End of Life Care FAQs
Can patients talk with their physicians about assisted suicide?
We believe all physicians have a responsibility to discuss end-of-life
care with their patients who may be facing choices on their care. We are
committed to providing the best care to every person at every stage of life.
We respect the rights of patients and their care team to discuss and explore
all treatment options and believe those conversations are important and
confidential. As part of a discussion, patient requests for self-administered
life-ending medication may occur, but our providers do not participate
in any way in assisted suicide.
We provide all other requested end-of-life and palliative care and other
services to patients and families.
Do your providers write or fill lethal prescriptions?
No, while we respect the rights of patients and their care team to discuss
and explore all treatment options and believe those conversations are
important and confidential, our providers do not participate in any way
in assisted suicide.
Will patients’ advance directive or POLST documentation be respected?
Yes. We have long believed that everyone deserves the best possible care
at every stage of life, particularly in the final years. That’s
why we want every American to have the opportunity to plan in advance
– in consultation with their physicians – for the type of
care they wish to receive through the end of life. Advance directives
and POLST documentation for all patients are respected
What does our St. Joseph Health Mission and Values say about physician
assisted suicide or “aid in dying?
Practicing within the context of St. Joseph Health (“SJH”)
core values of Dignity, Excellence, Service and Justice ensures the provision
of respect for each person, accountability, commitment to quality, opportunities
to serve each other and a sense of community among all persons. SJH provides
end-of-life care that takes care of the physical, emotional, social and
spiritual needs of the patient and his or her family. The end-of-life
care SJH provides is grounded in the values of respecting the sacredness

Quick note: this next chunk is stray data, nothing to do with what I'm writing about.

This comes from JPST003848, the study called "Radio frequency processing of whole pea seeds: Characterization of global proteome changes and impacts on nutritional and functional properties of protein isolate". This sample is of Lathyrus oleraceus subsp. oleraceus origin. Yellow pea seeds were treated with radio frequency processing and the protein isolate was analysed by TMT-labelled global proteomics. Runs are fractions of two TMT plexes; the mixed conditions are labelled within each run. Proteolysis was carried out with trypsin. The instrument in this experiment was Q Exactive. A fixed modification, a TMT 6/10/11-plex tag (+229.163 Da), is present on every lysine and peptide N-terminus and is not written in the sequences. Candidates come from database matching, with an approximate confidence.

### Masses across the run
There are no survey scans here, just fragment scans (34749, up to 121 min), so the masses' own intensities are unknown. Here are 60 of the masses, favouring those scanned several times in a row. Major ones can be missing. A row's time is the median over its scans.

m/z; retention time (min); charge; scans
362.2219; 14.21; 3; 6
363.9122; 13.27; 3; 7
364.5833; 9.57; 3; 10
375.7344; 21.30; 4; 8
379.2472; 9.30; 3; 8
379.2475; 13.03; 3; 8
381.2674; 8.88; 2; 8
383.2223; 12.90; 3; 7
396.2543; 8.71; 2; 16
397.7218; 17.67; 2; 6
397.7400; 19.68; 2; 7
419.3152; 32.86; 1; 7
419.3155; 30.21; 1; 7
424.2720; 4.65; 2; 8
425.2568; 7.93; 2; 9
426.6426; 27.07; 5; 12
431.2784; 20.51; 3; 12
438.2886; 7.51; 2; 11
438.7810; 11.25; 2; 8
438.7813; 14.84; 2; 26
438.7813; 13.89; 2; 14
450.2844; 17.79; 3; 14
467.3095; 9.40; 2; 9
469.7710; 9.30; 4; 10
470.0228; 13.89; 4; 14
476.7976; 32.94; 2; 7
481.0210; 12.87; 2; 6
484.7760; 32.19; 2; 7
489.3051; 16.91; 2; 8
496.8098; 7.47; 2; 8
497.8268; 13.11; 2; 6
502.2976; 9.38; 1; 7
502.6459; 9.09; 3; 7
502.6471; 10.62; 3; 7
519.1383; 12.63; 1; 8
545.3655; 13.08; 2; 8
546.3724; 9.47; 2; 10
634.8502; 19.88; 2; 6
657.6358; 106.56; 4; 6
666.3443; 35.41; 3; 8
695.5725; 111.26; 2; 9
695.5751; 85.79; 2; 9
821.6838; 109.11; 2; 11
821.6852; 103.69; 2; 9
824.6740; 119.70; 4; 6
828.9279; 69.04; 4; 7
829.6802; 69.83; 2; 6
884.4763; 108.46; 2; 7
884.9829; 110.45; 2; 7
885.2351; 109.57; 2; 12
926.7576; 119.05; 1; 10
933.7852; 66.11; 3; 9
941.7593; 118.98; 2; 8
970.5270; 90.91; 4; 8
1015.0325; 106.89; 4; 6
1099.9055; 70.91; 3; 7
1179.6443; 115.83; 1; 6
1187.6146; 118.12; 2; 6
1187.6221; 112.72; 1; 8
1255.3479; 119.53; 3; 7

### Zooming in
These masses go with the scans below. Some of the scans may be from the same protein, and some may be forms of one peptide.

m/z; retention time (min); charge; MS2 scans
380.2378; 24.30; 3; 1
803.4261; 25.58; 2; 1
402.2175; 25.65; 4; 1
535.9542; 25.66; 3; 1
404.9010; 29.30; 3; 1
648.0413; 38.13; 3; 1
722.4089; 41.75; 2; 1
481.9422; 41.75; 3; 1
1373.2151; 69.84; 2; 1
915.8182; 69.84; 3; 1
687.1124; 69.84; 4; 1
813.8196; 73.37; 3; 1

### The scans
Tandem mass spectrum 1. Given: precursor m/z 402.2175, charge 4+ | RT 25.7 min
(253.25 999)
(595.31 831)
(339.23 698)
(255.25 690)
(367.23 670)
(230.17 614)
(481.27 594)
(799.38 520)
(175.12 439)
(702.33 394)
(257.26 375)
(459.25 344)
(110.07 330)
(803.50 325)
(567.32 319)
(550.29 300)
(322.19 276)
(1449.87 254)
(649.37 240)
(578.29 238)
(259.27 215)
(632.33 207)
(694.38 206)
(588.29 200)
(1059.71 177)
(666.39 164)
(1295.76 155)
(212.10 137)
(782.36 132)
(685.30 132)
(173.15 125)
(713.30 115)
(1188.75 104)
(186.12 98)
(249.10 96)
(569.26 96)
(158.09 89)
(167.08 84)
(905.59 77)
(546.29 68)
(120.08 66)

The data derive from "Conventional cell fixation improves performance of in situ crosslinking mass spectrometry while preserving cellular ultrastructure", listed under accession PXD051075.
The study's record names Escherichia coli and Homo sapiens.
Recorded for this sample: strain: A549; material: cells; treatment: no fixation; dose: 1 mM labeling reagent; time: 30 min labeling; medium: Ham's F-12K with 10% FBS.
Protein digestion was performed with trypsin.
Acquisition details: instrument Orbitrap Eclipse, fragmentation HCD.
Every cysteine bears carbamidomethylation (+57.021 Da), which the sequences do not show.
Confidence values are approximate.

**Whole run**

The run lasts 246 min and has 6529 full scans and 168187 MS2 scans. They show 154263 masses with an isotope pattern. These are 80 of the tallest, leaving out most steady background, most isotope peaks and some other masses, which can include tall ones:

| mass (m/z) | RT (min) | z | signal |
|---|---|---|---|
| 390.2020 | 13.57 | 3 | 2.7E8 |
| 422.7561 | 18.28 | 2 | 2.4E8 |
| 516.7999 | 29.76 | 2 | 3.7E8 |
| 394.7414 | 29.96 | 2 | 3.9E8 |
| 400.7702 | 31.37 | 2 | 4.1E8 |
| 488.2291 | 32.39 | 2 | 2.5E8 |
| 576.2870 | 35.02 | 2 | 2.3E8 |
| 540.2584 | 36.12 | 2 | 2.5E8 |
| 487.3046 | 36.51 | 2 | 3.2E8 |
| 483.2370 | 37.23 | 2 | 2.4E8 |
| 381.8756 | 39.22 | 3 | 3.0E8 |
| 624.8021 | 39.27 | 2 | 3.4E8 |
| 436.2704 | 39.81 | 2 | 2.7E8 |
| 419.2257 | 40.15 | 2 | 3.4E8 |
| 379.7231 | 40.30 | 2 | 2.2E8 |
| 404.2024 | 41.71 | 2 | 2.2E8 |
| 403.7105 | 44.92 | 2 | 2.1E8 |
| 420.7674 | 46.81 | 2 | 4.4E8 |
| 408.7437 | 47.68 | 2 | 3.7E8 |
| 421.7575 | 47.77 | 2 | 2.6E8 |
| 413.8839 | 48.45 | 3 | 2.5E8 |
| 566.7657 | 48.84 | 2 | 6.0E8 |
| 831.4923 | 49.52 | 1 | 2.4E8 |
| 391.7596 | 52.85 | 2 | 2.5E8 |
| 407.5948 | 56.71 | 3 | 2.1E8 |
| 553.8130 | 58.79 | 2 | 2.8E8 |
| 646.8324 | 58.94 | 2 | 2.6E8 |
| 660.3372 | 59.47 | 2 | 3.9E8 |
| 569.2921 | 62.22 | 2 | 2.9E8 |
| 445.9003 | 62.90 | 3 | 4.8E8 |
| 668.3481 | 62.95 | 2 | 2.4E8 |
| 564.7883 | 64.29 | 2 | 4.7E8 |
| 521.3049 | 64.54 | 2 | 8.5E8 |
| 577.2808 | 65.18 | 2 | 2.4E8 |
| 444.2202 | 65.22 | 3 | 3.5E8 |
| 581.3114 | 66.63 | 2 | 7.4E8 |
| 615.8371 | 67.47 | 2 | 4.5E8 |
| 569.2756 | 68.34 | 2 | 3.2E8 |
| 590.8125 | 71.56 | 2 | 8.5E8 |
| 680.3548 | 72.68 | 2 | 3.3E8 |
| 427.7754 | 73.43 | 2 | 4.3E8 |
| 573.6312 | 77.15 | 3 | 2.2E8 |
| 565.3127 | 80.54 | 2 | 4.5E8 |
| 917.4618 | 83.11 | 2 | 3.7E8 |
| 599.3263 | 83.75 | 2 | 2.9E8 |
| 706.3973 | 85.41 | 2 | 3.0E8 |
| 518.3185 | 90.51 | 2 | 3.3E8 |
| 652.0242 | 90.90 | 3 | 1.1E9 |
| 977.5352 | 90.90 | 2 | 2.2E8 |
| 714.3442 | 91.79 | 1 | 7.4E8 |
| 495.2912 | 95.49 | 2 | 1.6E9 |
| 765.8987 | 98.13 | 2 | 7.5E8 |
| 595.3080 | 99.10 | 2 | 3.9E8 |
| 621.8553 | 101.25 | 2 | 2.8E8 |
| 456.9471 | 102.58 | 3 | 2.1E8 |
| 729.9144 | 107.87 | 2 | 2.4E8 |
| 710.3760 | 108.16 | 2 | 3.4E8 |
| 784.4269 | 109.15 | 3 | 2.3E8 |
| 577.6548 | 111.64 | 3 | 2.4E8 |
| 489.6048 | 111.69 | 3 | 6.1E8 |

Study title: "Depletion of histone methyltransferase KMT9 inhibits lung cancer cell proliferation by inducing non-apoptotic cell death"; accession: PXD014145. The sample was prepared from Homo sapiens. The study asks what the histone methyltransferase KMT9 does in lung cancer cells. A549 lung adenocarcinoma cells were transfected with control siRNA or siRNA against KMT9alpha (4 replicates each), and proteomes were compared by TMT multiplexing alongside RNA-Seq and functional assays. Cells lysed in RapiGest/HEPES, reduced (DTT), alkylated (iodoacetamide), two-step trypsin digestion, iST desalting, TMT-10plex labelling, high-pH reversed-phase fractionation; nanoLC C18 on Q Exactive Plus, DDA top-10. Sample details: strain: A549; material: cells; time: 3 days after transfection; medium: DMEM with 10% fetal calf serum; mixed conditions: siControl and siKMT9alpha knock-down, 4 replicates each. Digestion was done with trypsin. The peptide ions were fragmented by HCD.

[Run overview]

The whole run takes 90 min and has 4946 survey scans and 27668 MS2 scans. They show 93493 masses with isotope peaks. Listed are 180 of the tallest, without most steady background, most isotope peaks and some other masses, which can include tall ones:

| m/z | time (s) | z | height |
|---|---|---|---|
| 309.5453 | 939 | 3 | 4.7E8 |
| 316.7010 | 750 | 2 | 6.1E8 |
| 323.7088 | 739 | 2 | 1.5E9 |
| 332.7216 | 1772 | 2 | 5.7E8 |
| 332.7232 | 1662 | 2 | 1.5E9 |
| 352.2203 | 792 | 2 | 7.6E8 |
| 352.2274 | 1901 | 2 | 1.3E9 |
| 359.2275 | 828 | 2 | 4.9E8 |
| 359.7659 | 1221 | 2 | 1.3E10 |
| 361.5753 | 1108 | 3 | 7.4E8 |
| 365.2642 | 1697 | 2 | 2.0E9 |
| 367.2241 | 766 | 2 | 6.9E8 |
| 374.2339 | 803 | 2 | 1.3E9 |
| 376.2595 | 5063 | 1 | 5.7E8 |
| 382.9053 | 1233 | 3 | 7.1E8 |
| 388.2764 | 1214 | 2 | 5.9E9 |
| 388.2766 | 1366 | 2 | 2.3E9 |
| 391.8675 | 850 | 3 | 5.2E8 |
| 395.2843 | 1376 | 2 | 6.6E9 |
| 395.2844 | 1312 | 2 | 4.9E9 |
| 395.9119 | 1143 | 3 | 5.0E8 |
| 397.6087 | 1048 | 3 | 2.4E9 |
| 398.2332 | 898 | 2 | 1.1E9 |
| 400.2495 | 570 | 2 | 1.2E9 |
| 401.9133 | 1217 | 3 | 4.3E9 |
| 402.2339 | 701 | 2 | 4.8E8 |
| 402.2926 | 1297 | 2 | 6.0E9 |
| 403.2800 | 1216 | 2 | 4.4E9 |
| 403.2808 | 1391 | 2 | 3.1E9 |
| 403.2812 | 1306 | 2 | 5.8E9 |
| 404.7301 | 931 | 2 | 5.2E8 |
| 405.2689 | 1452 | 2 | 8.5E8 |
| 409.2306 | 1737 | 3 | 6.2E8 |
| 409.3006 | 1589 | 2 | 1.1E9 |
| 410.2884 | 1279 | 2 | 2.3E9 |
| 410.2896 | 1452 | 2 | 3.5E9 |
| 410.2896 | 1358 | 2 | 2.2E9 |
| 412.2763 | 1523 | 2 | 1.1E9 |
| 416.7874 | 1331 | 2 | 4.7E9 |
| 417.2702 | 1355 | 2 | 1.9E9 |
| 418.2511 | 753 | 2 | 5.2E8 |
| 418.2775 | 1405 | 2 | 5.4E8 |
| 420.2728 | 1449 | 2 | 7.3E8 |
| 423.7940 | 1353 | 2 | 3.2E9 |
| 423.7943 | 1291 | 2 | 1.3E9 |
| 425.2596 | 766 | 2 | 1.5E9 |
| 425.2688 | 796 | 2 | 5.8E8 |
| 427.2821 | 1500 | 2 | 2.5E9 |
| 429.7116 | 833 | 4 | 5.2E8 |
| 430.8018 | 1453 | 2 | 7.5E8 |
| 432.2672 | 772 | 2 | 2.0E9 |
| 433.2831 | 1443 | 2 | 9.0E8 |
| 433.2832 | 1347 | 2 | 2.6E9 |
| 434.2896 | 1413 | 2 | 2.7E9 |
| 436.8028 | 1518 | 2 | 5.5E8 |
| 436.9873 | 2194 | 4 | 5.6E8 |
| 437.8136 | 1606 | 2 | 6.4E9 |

of life, providing compassionate care to dying and vulnerable persons,
and respecting the integrity of health care providers. SJH believes that
compassionate, end-of-life care should neither prolong nor hasten the
natural dying process.
We are committed to providing full and appropriate support for dying persons
and their families through the final stages of life including:
1. Providing and supporting patient use of advance directives.
2. Offering palliative care, hospice and other supportive care to patients
and their families.
3. Providing effective pain and symptom management.
4. Offering a full range of social, spiritual, and pastoral care support services.
What is allowed under the End of Life Option Act in California?
The law will give terminally ill adults in California the option to end
their lives by swallowing lethal doses of physician-prescribed drugs.
For a patient to receive the drug, two doctors must confirm the patient’s
prognosis of six months or less to live and determine that the patient
is mentally competent to make informed health care decisions. The patient
must then make two oral requests 15 days apart, and one written request,
to a physician for assisted death, with witnesses to all requests.
Patients must be able to self-administer the drugs. Under this law, it
is a felony to coerce a patient into making a request or to forge such
a request. A request can only come from the patient and cannot be made
on the patient’s behalf through any means, including power of attorney,
advance health care directive, conservator, health care agent, surrogate
or any other legally recognized health care decision maker.
Will SJH physicians write or fill lethal prescriptions on SJH premises?
We encourage patients and their care team to discuss and explore all treatment
options and believe those conversations are important and confidential.